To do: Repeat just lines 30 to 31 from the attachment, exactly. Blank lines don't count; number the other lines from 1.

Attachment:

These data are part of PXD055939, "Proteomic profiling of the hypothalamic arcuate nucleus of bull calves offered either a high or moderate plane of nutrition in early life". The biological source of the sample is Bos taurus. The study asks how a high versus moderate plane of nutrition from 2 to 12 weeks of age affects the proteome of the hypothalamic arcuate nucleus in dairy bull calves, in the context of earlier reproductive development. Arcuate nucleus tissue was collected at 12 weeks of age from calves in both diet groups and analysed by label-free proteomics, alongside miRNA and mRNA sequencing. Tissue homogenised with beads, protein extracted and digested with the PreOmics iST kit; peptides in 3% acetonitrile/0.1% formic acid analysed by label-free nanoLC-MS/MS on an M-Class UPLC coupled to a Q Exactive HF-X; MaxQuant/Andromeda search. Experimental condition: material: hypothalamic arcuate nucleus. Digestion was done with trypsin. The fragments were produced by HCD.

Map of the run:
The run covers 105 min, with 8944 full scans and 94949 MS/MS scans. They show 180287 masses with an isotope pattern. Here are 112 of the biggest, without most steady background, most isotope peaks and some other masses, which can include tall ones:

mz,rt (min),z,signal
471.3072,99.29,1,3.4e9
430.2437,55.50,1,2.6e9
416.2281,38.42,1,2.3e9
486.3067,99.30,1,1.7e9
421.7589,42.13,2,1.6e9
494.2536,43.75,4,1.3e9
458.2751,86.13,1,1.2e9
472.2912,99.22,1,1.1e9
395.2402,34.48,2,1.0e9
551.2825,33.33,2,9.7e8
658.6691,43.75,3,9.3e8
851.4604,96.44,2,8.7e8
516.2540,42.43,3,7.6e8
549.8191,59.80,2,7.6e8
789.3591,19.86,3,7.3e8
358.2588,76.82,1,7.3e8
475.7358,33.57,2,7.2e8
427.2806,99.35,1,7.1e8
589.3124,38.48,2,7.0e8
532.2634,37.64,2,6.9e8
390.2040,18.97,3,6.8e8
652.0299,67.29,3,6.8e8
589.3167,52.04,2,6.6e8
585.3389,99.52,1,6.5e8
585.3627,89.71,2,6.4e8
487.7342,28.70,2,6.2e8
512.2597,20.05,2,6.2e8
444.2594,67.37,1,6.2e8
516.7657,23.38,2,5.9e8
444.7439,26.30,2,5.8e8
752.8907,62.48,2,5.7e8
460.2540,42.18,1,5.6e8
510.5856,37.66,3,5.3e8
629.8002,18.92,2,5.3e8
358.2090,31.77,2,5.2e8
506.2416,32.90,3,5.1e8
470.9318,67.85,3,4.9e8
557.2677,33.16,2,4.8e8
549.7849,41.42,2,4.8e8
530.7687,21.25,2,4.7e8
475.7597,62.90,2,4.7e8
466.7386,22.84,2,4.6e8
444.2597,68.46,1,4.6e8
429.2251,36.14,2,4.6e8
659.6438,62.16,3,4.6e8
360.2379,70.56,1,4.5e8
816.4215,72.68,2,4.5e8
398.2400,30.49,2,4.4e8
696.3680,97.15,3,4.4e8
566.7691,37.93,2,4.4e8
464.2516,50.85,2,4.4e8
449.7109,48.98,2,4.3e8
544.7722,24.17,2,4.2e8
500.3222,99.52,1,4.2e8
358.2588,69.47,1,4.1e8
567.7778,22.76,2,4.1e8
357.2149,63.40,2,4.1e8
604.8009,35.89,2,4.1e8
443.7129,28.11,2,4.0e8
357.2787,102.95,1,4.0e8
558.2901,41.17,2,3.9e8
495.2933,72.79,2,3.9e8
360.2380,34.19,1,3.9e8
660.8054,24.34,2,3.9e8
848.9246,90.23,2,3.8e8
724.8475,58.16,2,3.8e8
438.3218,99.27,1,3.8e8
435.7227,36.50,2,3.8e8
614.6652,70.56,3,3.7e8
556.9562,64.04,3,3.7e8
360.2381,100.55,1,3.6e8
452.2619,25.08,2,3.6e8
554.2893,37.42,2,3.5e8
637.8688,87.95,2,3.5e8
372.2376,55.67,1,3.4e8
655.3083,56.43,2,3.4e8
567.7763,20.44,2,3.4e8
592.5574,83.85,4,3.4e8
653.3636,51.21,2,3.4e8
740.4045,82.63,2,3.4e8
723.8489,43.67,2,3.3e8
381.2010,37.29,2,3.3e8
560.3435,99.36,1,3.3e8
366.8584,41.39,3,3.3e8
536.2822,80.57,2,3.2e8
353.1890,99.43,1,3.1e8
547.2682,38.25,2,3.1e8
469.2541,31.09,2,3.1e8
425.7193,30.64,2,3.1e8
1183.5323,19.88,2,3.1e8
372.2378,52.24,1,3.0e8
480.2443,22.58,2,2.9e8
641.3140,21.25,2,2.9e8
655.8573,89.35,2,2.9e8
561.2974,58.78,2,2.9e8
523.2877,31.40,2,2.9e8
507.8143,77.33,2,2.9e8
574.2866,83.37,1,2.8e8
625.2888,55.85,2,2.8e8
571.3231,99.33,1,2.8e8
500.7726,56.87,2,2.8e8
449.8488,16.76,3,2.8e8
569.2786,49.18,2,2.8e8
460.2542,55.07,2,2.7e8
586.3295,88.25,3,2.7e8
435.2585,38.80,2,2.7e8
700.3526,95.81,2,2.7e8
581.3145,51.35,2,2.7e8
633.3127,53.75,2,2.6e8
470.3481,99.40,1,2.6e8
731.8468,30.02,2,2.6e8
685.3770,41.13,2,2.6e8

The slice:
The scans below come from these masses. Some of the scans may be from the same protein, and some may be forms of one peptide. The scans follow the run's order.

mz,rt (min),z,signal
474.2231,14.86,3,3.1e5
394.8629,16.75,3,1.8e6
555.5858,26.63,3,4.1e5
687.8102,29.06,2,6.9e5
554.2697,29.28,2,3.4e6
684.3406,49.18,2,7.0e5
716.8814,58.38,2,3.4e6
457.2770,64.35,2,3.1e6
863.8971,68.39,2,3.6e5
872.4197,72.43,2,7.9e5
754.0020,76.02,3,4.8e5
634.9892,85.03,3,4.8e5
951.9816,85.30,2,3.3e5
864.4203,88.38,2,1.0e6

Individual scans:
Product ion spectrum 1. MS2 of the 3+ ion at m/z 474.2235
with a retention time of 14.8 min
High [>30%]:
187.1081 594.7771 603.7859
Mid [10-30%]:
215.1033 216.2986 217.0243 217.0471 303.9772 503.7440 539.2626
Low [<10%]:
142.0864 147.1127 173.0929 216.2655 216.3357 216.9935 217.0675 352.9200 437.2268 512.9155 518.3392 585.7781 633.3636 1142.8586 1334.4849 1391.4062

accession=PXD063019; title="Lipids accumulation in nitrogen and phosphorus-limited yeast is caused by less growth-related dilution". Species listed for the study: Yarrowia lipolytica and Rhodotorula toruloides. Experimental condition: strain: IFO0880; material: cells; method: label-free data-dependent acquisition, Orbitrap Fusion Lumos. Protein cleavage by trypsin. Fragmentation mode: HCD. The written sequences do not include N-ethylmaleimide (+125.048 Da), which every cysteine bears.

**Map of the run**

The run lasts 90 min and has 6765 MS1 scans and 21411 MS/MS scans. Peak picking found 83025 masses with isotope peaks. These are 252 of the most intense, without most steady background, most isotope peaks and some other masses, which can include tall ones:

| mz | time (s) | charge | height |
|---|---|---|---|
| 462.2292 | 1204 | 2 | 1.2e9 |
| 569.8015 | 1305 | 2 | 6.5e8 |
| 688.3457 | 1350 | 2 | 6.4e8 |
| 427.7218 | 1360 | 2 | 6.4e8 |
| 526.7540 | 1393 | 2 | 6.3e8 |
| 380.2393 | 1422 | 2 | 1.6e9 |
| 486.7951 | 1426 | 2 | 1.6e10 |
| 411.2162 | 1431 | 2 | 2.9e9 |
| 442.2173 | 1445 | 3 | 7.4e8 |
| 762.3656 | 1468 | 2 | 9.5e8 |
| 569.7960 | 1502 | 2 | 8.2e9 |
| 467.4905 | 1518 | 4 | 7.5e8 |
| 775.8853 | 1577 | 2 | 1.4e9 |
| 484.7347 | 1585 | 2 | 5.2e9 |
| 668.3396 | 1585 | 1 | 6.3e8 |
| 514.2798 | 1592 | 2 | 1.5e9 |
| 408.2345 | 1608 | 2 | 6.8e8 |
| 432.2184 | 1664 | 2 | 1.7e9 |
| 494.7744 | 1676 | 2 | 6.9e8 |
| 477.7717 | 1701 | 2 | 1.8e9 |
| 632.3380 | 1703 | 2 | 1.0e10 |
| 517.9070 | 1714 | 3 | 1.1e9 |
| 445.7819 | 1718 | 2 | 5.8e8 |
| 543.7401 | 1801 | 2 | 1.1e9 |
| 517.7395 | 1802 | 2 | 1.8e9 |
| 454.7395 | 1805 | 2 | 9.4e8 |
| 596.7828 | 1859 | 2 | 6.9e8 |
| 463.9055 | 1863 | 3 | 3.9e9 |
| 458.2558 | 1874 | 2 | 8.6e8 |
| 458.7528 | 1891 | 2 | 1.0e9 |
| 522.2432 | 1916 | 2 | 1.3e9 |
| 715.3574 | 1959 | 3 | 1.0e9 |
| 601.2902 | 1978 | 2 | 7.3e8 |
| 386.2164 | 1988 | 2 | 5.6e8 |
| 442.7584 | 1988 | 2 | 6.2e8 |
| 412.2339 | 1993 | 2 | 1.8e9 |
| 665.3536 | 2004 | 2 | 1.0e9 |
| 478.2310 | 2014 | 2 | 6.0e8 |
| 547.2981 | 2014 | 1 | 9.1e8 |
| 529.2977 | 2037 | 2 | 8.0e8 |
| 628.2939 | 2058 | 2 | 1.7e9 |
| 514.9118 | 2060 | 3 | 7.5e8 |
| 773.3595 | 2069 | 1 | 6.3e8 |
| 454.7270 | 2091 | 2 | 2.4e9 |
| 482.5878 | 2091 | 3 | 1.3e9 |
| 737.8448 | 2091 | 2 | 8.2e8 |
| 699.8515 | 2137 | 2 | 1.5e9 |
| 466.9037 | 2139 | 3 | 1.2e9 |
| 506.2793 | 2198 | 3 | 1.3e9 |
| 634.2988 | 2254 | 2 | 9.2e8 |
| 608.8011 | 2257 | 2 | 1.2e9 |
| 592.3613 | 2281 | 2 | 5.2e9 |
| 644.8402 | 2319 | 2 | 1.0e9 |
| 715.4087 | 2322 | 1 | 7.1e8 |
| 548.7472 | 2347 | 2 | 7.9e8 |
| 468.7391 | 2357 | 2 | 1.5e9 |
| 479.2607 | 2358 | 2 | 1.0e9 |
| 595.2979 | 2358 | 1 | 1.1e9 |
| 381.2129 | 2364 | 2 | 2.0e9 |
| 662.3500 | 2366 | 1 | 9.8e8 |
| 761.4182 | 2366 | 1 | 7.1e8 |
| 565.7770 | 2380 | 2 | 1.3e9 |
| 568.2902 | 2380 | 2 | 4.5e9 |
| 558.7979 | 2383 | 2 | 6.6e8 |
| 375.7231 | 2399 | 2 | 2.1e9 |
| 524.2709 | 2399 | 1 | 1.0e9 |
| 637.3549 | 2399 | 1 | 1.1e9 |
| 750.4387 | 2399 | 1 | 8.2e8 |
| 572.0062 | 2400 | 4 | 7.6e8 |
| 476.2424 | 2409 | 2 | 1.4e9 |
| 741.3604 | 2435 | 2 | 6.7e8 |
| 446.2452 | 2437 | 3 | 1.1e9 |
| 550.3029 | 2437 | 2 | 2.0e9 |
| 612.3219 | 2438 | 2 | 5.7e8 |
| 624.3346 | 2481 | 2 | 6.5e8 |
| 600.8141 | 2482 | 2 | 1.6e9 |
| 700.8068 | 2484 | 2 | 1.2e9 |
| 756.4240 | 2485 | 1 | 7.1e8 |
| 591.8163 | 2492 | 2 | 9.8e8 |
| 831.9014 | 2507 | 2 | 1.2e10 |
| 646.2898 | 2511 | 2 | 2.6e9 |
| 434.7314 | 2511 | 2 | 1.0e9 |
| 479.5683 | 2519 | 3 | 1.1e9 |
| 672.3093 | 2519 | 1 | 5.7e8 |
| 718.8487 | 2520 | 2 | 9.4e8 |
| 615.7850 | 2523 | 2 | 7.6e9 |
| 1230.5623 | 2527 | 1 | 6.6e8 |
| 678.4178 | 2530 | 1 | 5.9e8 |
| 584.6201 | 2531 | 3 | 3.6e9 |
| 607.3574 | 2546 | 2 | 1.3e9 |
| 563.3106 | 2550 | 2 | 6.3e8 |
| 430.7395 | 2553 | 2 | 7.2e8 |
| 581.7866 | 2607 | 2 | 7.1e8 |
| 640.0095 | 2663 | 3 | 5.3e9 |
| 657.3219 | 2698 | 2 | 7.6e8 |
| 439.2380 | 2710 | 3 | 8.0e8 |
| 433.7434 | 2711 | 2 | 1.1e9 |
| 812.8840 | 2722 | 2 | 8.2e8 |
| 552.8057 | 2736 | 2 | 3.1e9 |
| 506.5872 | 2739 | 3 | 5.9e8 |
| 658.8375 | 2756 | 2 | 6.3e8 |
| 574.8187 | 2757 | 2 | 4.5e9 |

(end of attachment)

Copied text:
487.7342,28.70,2,6.2e8
512.2597,20.05,2,6.2e8